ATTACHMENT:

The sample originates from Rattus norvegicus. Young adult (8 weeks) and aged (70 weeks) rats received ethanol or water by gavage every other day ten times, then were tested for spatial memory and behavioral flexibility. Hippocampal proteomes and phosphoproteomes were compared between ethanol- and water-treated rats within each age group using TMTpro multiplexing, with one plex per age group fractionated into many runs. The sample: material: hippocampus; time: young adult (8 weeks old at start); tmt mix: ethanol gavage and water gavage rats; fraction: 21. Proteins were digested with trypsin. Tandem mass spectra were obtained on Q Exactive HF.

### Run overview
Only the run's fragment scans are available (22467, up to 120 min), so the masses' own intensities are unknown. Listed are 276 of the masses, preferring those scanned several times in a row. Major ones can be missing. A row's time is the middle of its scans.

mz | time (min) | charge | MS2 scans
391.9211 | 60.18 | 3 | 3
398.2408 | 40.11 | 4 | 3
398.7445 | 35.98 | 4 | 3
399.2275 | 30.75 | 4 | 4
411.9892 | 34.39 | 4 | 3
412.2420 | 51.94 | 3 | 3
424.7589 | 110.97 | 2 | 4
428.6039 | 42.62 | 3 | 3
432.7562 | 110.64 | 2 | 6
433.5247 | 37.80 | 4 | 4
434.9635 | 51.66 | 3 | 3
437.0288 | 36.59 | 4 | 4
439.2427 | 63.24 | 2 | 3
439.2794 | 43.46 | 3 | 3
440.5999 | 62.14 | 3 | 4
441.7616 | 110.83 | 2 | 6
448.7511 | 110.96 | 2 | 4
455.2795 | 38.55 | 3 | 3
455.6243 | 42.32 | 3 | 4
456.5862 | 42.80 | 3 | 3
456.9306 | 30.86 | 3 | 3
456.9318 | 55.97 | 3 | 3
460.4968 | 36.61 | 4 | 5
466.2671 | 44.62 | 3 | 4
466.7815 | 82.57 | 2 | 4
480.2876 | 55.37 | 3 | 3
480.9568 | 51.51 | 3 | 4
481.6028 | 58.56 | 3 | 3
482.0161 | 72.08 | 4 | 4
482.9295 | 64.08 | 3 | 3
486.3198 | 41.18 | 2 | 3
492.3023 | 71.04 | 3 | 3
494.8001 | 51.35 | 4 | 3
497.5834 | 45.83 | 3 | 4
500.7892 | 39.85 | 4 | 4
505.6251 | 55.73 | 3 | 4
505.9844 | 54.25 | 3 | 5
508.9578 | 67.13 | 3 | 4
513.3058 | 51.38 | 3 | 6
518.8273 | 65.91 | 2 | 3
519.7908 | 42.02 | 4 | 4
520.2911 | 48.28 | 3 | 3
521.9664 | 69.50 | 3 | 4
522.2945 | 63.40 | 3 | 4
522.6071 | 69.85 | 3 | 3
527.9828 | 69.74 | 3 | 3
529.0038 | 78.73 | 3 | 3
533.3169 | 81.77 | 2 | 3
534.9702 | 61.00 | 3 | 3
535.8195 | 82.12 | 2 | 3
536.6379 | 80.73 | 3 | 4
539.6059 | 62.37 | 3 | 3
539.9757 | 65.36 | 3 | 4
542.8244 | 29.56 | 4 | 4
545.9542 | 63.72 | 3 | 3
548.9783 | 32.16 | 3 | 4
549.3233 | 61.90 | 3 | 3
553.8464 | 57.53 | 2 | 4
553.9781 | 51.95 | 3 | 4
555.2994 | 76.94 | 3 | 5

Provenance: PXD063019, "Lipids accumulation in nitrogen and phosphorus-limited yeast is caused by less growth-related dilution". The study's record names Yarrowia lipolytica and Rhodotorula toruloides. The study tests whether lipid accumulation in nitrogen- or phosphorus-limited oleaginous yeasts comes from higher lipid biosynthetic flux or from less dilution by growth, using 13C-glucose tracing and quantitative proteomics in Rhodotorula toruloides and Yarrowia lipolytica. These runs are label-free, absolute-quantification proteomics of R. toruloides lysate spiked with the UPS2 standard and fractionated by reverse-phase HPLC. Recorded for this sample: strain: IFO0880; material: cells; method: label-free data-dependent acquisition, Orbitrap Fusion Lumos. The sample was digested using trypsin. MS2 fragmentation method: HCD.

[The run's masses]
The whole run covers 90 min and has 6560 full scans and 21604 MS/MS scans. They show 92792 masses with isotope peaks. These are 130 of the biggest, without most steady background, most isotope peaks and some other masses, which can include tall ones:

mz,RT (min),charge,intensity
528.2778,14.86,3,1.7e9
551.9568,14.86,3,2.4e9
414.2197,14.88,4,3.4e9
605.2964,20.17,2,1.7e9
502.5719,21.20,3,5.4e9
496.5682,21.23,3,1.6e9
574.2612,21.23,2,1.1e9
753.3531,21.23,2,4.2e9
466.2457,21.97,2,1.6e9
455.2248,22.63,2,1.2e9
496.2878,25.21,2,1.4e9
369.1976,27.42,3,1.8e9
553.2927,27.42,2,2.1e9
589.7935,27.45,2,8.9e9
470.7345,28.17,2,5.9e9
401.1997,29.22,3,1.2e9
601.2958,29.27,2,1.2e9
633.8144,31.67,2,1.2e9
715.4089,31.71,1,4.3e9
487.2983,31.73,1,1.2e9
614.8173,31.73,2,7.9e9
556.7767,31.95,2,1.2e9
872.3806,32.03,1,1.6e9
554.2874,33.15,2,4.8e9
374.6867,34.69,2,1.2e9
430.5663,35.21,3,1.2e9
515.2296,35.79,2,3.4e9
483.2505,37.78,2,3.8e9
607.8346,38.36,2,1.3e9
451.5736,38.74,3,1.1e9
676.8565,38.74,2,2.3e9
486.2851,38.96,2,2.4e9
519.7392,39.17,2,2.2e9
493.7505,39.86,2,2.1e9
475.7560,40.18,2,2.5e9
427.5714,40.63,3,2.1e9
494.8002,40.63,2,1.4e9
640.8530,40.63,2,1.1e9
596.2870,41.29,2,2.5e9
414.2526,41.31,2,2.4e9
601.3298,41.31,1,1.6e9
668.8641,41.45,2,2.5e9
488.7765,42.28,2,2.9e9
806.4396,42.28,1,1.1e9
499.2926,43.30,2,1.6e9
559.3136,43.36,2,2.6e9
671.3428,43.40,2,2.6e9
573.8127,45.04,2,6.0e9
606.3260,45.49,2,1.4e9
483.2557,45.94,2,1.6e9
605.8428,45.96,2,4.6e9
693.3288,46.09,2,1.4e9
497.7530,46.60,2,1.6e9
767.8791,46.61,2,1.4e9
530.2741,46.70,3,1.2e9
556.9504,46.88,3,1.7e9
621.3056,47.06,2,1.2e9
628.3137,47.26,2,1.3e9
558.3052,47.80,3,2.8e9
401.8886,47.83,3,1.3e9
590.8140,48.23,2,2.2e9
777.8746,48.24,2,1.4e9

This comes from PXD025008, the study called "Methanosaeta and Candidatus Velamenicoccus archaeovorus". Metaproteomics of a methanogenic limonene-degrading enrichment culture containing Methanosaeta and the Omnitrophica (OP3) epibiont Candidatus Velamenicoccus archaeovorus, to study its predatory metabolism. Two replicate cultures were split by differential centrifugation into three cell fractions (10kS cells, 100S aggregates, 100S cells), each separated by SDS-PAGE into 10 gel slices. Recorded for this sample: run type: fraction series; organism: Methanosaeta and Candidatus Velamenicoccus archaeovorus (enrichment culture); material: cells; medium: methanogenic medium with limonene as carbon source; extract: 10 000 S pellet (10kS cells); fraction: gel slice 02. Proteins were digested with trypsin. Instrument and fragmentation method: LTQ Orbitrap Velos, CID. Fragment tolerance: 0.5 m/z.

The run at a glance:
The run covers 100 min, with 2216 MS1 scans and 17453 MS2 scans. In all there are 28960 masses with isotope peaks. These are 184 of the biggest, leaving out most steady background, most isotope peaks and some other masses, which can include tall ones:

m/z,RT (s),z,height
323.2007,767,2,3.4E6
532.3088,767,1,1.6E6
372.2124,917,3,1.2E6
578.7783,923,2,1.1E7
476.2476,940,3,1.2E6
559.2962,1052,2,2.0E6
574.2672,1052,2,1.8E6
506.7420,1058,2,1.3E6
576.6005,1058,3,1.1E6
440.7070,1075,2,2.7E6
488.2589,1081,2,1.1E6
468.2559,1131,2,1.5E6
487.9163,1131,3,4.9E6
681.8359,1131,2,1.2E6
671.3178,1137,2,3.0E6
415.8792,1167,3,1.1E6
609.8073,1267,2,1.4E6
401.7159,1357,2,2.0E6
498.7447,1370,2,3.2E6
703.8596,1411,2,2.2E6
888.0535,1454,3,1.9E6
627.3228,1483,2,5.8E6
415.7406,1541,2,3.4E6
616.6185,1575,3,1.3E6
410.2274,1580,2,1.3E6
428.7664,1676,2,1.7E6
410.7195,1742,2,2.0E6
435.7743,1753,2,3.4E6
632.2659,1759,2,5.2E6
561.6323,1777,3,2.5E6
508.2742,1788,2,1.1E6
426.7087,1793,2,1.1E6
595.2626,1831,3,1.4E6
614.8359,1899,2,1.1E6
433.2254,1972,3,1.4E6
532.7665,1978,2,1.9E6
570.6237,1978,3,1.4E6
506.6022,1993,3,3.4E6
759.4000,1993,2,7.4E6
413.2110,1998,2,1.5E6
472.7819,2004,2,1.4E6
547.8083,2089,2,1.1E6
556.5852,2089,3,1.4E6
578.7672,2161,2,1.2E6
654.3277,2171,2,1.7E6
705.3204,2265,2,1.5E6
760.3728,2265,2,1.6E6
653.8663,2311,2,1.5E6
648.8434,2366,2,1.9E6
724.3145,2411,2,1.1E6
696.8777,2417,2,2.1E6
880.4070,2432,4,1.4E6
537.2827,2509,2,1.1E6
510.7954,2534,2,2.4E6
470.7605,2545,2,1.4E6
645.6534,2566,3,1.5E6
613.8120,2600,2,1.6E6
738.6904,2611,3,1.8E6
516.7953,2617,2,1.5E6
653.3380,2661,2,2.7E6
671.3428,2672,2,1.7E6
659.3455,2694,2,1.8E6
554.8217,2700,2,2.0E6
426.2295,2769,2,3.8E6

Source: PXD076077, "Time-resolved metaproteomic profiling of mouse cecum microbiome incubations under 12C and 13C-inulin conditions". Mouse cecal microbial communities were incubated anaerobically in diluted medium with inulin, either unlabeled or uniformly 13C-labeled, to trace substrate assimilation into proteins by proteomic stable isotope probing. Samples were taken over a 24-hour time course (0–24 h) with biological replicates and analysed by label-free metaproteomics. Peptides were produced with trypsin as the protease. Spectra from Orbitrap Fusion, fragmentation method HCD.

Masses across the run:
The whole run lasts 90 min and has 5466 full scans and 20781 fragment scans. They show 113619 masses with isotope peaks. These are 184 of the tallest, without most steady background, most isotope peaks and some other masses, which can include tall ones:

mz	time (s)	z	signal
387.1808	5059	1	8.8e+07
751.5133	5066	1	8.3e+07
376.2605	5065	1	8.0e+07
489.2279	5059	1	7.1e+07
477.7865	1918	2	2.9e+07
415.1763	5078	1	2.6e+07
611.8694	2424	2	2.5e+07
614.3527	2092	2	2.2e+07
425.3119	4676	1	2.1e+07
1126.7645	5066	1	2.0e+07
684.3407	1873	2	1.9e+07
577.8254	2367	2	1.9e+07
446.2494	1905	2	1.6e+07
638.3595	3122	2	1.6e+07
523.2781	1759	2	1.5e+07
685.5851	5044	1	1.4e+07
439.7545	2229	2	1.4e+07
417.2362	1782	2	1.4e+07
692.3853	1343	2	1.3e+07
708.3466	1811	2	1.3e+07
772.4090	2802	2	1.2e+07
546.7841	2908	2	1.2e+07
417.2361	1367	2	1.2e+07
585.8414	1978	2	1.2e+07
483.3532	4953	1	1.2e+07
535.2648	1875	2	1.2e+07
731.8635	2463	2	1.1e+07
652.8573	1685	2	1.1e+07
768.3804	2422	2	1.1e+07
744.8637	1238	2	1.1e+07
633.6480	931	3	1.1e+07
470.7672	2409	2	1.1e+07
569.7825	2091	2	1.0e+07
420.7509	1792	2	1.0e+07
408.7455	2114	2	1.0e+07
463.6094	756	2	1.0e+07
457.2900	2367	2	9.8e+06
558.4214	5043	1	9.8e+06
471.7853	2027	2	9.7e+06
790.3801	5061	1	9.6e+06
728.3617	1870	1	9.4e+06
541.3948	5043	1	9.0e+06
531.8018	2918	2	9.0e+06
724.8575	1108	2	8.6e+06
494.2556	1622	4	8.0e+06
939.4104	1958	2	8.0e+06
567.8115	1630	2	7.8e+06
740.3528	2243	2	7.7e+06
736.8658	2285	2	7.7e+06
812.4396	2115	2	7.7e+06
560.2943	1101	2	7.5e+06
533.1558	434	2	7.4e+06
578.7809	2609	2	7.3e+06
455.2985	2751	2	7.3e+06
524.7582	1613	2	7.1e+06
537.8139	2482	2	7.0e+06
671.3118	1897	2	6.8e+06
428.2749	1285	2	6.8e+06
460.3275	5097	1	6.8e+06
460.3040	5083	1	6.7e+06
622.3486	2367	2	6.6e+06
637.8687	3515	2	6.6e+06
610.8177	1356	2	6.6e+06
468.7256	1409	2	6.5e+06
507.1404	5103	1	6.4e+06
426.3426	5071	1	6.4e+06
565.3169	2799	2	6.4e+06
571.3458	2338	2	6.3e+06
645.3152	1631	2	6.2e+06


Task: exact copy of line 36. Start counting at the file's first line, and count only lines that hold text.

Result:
492.3023 | 71.04 | 3 | 3